Today I jumped back on the novel. With my potential solution in my head thanks to my driving yesterday, I hoped that I’d whip out the scene in no time. Unfortunately, my head is still in blocked mode as far as this scene goes. I decided to start the scene from scratch in a new Word document and paste into the novel when it’s done, thinking the change would cleanse my mind. Not so much. I wrote the start of the scene about five times. Finally, about 30 minutes before it was time to stop, I got a rhythm going, and I hope to continue that tomorrow.

This block has been so weird. It’s just about this one scene, because the new story has been flowing fine.

What do you do to fix blocks? Any tips?

I also wanted to link over to agent Nathan Bransford’s blog post from today, called Tough Times and the Publishing Industry Stimulus Package. In it, he gives a run down on the current state of the publishing industry, and as you can guess, it’s not all good news. But the part I wanted to talk about was the part where he says “BUY NEW BOOKS.”

Like him, I understand that we don’t always have the money to spend on new books. Used books still have the same words, and libraries are even cheaper: free. But buying a new book is the only way to help authors and publishing houses stay in business, and if we want to have a future career in publishing, we need to support authors and publishing houses.

Especially new authors, because we want publishing houses to continue to take chances on new authors. That is, afterall, what we want to be. As Nathan Bransford says, publishing houses decide whether to continue to publish an author’s work based on sales of their previous books. So, signing that one contract with a publishing house doesn’t mean you’ll now have a long career as a novelist. If that first book doesn’t do well, you’ll have a tough time selling another one.

I’m currently reading The Unnameables, by Ellen Booraem, a first-time author repped by KT Literary. I actually found out about the book on the blog of KT Literary’s Kate Schafer. It’s a great book, and I’m whipping through it — which is incredible for me, because I read very slowly; it’s a curse. I bought the book along with Peter Pan in Scarlet by Geraldine McCaughrean, which Atheneum Books’ Emma Dryden talked about in a seminar in the 2007 SCBWI summer conference and I’ve been itchy to try ever since. Peter Pan will be my next read.

For us writers, reading is next to writing as the best way to improve our skills. And reading what’s new in your field helps you to also keep up with what’s going on in the industry. So go to the bookstore — any bookstore but support independents as much as you can — and buy some books, as much as your wallet will allow, of course.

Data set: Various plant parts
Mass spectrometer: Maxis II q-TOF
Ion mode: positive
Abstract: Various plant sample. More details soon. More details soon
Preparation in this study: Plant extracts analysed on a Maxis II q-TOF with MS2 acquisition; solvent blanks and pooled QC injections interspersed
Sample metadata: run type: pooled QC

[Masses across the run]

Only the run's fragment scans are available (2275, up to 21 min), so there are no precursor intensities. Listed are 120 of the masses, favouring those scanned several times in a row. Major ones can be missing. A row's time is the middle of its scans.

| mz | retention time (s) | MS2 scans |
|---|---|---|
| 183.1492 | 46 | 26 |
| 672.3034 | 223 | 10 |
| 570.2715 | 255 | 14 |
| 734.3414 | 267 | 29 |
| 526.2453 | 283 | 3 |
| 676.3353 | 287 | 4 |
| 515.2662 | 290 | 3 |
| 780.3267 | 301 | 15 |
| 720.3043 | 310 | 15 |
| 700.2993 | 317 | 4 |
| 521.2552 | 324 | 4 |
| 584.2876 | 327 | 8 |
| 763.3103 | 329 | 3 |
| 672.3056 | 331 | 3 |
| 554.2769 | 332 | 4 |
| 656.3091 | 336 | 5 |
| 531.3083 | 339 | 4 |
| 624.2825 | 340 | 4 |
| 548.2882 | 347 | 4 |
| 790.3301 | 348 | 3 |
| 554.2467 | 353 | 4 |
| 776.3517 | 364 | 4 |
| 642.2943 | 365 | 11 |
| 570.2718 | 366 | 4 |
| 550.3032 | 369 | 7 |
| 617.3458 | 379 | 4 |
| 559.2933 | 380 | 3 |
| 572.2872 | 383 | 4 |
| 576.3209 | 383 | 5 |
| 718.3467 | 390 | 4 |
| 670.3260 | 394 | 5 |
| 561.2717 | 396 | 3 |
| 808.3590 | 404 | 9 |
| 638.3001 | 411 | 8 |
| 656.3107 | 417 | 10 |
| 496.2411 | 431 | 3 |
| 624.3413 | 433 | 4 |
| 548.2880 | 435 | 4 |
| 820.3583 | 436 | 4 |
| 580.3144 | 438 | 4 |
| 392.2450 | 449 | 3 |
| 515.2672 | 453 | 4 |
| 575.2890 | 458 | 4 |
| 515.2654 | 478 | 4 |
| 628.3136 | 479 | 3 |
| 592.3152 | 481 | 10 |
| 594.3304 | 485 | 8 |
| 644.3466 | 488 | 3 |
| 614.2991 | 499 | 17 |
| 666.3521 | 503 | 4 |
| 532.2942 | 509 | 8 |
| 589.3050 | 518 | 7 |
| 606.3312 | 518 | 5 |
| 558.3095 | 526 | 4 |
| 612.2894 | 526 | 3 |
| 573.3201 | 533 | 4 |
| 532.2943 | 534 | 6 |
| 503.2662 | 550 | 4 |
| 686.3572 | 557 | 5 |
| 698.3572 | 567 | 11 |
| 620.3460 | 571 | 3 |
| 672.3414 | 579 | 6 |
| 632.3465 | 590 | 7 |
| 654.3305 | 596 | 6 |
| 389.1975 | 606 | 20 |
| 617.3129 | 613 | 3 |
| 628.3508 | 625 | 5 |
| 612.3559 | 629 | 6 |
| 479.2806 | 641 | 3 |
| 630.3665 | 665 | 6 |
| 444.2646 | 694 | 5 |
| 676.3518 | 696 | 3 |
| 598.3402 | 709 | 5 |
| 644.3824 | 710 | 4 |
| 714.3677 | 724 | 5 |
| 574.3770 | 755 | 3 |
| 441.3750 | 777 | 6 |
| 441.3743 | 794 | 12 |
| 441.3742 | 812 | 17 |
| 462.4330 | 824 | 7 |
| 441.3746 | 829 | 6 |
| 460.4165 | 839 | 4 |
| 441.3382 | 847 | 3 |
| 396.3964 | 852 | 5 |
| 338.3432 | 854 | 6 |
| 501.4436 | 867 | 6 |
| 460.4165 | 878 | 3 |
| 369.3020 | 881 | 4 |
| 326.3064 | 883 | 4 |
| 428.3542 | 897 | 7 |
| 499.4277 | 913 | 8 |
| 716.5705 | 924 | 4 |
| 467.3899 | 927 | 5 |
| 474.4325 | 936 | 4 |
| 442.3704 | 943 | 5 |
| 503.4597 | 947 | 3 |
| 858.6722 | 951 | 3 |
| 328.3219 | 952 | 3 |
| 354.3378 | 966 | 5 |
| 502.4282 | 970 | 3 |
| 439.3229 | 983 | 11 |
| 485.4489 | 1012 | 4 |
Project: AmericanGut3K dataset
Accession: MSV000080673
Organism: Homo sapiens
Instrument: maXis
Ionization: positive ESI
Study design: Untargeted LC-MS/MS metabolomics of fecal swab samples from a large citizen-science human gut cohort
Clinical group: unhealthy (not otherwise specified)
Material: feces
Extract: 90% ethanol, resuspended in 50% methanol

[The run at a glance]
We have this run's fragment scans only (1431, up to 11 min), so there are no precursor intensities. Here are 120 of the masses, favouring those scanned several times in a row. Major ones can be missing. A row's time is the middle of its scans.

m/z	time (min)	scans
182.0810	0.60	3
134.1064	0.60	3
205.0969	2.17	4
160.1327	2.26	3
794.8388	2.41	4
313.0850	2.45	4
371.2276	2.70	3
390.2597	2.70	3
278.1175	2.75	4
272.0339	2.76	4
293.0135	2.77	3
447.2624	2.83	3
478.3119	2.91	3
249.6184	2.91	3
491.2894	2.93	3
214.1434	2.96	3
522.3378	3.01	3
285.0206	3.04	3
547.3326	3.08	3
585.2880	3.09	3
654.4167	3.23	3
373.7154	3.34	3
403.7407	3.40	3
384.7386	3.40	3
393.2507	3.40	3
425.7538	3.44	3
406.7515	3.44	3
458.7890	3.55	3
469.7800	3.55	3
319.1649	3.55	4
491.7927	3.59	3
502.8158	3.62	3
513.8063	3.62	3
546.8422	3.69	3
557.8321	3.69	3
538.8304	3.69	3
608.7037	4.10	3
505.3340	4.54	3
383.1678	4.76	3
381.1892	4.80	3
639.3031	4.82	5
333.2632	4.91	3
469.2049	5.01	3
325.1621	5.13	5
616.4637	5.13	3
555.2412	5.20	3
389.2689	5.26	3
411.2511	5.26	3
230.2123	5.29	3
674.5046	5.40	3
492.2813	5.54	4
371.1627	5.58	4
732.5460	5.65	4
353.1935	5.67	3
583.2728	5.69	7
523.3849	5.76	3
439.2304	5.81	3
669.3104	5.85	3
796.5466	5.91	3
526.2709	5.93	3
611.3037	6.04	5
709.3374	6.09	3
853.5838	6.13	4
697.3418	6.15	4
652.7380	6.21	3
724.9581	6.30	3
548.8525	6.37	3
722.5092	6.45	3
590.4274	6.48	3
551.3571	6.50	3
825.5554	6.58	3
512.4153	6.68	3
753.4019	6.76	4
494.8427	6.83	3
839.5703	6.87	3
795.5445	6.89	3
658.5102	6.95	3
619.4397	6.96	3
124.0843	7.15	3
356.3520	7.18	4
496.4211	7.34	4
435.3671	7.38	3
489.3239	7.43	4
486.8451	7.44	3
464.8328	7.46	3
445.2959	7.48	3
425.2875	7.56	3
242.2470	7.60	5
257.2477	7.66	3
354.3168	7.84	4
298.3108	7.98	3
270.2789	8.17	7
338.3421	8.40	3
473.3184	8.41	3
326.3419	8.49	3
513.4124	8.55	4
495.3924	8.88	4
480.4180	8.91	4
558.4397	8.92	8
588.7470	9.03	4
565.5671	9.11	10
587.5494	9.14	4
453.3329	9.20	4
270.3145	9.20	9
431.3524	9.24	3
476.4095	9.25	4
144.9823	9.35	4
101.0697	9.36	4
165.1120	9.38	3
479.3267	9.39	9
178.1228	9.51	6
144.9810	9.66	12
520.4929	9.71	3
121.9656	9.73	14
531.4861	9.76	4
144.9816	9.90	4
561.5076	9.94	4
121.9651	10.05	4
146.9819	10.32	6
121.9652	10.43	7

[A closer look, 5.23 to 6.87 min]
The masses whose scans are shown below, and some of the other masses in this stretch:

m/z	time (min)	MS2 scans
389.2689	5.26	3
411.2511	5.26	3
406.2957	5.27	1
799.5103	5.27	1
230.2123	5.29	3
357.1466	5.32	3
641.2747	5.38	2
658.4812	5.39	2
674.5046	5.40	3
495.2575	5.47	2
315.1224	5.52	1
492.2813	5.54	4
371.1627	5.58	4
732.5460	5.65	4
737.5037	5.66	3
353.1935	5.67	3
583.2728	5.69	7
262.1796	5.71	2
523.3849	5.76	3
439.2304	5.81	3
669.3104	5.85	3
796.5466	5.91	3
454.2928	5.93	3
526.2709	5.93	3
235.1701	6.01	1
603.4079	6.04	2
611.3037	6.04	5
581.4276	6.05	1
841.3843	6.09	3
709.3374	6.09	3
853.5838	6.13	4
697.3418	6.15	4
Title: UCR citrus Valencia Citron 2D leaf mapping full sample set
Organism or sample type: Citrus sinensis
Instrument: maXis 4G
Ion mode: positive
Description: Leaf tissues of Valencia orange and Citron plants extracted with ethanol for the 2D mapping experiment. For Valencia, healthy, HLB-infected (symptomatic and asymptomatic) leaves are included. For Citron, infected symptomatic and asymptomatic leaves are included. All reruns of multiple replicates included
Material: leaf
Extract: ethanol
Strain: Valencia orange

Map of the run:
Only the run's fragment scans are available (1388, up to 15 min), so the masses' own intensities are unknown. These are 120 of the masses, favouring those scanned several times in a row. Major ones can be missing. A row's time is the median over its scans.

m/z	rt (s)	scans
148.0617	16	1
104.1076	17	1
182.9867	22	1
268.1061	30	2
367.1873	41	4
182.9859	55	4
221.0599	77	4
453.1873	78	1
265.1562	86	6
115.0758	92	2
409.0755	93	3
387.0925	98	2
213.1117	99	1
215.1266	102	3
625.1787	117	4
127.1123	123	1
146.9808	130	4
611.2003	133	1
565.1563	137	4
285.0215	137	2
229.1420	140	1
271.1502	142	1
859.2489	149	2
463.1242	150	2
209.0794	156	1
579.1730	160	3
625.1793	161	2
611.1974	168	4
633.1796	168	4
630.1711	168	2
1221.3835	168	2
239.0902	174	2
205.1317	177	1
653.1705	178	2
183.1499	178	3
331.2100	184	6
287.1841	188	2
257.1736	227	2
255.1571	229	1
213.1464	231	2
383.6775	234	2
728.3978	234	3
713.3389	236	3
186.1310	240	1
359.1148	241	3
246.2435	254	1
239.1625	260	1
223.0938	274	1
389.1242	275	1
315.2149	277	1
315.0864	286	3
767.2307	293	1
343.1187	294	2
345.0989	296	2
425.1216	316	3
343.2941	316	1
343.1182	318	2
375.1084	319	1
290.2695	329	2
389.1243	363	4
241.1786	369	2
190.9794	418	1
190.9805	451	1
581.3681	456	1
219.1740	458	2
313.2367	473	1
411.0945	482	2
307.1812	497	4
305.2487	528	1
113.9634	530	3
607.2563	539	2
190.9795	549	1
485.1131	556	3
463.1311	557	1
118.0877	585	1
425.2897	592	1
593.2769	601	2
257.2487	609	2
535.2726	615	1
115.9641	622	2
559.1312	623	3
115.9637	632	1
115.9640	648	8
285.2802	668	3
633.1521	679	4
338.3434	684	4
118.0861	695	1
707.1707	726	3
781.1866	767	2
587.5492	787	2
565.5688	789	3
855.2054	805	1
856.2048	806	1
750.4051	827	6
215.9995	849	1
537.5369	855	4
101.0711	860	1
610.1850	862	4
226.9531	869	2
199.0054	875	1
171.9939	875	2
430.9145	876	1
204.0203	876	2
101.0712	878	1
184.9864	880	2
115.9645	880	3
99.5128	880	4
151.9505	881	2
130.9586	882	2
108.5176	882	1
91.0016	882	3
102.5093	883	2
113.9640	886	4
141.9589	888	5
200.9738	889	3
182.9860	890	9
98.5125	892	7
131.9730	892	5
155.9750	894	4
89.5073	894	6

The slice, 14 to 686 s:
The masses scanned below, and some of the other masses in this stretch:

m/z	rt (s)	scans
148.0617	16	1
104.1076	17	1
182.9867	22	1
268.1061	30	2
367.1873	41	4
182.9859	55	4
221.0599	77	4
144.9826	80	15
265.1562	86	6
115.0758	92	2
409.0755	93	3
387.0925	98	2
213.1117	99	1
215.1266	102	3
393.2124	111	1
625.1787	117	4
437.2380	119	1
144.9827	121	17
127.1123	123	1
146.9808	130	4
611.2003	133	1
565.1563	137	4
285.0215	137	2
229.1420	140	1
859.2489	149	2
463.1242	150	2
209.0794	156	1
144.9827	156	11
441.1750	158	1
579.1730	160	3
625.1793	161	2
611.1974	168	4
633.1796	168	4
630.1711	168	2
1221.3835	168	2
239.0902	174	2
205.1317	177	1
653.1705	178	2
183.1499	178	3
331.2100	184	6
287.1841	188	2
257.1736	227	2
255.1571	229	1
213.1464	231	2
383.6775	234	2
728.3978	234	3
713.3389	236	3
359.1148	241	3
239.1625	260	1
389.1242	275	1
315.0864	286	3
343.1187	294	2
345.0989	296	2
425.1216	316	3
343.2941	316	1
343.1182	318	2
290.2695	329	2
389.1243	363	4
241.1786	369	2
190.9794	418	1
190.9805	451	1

Also, promote books to those around you. Christmas is coming up, so consider books as gifts before anything else. You might just make a new reader.

Ok, off my soapbox now. I really would like to know any getting out of writer’s block tips if you’ve got them.

Write On! and Read On!

Streaming or kinked

I’m still having ups and downs with my climactic scene, but yesterday, I felt as thought I had a bit of a break-through.

Every so often, you run into a section of whatever you’re writing that you don’t feel as well as other sections. It’s more difficult to get your head around, more difficult to capture the emotion and more difficult to get down on paper. For the story/article/whatever, you know what has to be done, but just because you know it doesn’t make it any easier to do.

That’s where I am with this chapter.

As I mentioned in the “Believe in Yourself” post, on Wednesday, I wrote a sentence, then on Thursday, I followed it up with four pages.  On Friday, I hoped for more of the same, but only got to half a page before I was seduced by “What’s the weather going to be like today?” and then “What else is on my iGoogle page?”

But yesterday, it was back, along with another surprise. Yesterday, I started slowly, but then my brain suddenly kicked into gear and the whole chapter, the whole climactic scene made sense. I realized where I had been going wrong and revised accordingly, then I moved on from there. By the time I stopped, I had steamed ahead eight pages.

Sometimes the characters aren’t talking as clearly as other times, perhaps the section of the story isn’t quite percolated enough, but don’t let that stop you. Whether words are streaming onto the page like Niagara Falls or trickling as though out of a kinked hose, keep writing. On the kinked-hose days, the story will help you get unkinked, it just might take a few days.

How is your writing coming? Are you streaming or kinked?

Write On!